We address lossy compression of noisy remote sensing images, where the noise is supposed to be spatially uncorrelated (white), additive originally or after a proper variance-stabilizing transformation (VST). In such situations, the so-called optimal operation point (OOP) might exist. The OOP is associated with the parameter that controls compression (e.g., quantization step) for which the compressed image is the closest to the noise-free image according to a certain criterion and is closer than the original noisy image. Lossy compression in the neighborhood of OOP, if it exists, relates to an essential noise filtering effect and some distortions. Then such lossy compression (in the neighborhood of OOP) becomes expedient. However, it may be that OOP does not exist for a given image and the observed noise intensity. In such a situation, it can be reasonable to carry out a more “careful” image compression (with a lower compression ratio). Also, it is expedient to predict the existence of OOP and the compression parameters at this point in advance in order to perform adaptive and automated compression. The OOP existence that can be predicted for some coders based on the discrete cosine transform (DCT) is shown. The proposed prediction procedure is simple and fast. It presumes the calculation of DCT coefficient statistics in nonoverlapping 8×8 pixel blocks for a given image and uses an approximating curve obtained in advance. It is shown that it is possible to predict values for both conventional metrics, such as mean square error or peak-signal-to-noise ratio, and some visual quality metrics for the coder parameters that correspond to a possible OOP. The designed prediction procedure is tested on Hyperion and AVIRIS hyperspectral remote sensing data.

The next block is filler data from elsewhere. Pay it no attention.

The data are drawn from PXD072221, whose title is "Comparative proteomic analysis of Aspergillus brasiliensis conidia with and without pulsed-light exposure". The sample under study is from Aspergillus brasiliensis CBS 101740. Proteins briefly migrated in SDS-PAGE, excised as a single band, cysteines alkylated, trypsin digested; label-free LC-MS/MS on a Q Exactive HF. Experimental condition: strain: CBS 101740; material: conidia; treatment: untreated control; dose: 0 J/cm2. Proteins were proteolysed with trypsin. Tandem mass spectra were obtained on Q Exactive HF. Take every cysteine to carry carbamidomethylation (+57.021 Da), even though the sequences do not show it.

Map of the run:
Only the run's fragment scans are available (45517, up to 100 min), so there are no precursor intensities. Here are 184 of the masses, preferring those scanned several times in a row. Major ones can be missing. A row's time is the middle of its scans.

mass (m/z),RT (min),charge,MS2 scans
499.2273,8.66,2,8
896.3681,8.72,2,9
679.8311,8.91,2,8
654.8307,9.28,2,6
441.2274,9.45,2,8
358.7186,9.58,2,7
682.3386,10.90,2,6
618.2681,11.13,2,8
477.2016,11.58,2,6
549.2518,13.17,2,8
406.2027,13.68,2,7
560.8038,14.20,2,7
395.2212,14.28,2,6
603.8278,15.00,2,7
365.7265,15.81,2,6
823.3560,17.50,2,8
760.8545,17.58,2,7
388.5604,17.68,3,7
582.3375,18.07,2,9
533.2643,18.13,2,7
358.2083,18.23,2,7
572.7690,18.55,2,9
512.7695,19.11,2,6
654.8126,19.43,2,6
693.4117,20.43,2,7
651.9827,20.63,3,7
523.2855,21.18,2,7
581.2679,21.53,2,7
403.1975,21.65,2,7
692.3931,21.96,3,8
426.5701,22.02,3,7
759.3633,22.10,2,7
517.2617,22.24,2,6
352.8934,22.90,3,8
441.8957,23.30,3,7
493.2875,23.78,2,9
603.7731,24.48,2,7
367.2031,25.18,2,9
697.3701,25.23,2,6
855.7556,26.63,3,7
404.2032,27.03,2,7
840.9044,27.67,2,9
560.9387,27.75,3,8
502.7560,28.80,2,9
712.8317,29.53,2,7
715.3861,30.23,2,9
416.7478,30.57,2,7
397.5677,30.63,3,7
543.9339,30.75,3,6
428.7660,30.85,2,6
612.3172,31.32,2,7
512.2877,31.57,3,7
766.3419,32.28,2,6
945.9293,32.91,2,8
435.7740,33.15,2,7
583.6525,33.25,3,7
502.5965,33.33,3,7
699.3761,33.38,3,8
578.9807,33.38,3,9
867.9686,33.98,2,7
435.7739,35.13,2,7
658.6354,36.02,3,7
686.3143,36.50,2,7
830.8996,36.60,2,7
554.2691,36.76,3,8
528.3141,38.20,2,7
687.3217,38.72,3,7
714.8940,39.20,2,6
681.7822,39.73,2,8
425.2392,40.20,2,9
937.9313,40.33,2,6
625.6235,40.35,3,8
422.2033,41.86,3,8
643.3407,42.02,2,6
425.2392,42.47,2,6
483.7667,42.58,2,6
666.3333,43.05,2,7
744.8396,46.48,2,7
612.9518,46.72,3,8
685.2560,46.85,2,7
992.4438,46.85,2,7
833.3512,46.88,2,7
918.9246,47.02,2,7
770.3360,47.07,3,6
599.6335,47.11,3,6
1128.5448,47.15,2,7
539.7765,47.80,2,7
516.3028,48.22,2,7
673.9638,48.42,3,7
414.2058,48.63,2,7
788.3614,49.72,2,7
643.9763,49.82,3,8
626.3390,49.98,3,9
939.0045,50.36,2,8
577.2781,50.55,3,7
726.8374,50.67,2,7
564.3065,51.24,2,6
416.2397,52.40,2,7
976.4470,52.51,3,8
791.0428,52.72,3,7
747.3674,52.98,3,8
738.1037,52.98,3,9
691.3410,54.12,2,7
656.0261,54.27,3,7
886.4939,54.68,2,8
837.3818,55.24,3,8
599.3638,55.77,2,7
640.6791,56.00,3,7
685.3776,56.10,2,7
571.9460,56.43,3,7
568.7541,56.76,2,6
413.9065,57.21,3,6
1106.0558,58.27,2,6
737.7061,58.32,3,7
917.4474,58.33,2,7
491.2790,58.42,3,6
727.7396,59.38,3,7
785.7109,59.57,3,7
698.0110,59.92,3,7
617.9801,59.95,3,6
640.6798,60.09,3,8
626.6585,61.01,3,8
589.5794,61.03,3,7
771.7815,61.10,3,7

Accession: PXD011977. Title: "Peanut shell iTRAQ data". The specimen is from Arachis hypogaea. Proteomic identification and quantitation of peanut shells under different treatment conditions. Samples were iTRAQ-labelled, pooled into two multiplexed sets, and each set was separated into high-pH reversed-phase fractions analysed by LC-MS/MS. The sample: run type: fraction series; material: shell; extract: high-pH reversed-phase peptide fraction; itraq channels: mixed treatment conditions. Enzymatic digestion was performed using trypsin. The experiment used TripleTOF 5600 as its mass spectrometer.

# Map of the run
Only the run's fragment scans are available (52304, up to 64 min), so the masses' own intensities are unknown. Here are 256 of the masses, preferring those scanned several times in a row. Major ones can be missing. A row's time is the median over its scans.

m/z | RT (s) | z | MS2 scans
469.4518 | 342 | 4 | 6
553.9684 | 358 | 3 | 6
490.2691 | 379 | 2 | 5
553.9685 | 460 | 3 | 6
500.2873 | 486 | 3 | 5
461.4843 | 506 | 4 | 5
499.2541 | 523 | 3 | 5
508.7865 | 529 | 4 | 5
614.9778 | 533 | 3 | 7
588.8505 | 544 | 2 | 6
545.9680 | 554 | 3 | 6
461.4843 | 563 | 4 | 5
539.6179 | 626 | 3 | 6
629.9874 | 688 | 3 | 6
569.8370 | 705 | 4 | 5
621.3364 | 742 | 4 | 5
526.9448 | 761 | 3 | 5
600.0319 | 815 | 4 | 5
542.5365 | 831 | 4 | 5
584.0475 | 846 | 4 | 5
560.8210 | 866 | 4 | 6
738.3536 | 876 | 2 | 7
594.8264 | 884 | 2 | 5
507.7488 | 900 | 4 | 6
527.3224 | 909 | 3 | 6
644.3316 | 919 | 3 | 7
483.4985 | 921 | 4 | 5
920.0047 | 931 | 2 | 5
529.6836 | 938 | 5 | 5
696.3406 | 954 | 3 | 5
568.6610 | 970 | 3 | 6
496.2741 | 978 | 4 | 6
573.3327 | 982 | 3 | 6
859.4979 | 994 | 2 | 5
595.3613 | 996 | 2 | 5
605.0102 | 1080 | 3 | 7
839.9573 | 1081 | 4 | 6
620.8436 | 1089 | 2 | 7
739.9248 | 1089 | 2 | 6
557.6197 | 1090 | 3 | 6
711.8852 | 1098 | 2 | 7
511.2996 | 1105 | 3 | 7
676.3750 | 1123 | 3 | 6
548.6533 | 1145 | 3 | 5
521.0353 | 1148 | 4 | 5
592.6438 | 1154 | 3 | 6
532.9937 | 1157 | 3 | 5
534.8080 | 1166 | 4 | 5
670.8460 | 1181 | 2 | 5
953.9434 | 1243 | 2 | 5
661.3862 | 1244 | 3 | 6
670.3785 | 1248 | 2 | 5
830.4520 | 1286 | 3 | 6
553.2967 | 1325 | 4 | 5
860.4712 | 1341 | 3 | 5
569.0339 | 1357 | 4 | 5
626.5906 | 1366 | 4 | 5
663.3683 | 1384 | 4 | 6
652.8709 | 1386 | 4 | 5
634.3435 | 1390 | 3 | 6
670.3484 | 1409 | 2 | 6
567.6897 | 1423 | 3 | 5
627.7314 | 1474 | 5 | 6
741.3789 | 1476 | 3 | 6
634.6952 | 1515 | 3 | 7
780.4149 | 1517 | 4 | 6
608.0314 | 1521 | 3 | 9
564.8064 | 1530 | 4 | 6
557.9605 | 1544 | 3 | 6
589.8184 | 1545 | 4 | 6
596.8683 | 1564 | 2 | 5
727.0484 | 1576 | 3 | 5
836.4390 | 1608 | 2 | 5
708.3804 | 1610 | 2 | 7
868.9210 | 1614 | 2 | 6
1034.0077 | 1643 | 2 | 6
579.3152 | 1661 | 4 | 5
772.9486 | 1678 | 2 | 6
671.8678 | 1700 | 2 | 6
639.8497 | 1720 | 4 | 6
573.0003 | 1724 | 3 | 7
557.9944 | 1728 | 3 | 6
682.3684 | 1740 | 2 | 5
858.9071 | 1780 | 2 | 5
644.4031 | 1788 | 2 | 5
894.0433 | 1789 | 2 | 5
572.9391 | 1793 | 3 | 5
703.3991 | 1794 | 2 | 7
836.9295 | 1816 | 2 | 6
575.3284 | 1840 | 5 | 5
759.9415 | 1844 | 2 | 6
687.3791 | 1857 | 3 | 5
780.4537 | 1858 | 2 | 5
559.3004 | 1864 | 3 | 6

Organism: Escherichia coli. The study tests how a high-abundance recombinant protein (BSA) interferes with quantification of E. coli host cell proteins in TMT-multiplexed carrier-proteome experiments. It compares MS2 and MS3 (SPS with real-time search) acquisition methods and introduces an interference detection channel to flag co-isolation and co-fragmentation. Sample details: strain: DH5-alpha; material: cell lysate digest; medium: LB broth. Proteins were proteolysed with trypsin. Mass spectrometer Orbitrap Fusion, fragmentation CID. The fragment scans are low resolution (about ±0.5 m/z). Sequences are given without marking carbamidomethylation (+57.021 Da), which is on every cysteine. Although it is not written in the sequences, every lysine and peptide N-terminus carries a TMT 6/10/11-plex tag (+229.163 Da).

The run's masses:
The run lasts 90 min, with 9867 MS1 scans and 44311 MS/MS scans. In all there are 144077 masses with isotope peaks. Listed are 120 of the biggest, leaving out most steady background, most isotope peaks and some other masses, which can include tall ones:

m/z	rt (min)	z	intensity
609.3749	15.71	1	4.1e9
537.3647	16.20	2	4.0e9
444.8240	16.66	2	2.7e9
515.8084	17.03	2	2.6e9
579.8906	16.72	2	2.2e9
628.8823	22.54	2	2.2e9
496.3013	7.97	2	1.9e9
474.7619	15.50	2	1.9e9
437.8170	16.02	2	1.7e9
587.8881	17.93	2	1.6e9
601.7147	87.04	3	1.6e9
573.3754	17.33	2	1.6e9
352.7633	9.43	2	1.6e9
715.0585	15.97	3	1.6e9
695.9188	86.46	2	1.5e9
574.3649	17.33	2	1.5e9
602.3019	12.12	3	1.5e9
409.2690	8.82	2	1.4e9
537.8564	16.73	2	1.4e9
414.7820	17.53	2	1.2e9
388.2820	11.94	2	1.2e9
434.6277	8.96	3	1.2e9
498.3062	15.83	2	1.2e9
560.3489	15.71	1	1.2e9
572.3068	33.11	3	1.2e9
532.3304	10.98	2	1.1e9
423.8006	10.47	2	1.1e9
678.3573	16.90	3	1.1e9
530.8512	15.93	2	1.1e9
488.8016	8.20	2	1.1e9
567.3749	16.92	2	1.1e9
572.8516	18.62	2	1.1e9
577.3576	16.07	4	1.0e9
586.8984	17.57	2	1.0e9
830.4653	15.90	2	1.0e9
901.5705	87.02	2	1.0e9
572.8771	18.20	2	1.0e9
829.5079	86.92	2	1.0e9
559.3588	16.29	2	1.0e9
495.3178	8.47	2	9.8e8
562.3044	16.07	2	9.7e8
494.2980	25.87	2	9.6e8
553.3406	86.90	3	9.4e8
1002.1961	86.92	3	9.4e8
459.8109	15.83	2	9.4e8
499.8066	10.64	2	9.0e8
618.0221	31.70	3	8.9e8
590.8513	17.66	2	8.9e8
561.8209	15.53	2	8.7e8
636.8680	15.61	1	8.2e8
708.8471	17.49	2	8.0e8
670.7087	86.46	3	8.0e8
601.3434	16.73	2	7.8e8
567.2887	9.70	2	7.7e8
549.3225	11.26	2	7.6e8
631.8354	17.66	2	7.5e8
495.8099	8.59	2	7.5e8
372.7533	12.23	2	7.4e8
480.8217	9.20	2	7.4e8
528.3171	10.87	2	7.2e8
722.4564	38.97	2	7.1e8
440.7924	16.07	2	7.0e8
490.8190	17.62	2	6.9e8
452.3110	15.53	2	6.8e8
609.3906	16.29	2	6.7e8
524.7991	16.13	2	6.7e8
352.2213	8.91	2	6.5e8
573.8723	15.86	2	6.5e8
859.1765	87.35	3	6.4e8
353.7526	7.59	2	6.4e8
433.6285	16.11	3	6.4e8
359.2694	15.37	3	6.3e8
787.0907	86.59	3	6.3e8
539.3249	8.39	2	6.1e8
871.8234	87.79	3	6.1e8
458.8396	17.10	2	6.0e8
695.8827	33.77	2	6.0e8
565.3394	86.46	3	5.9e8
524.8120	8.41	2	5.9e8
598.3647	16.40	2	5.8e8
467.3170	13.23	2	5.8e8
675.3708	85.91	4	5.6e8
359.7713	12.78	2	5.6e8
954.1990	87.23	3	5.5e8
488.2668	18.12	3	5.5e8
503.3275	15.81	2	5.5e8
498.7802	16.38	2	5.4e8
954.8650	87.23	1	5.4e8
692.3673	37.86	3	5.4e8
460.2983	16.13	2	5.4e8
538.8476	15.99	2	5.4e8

Zemliachenko, Abramov, Lukin, Vozel, and Chehdi: Lossy compression of noisy remote sensing images with prediction of optimal operation point existence and parameters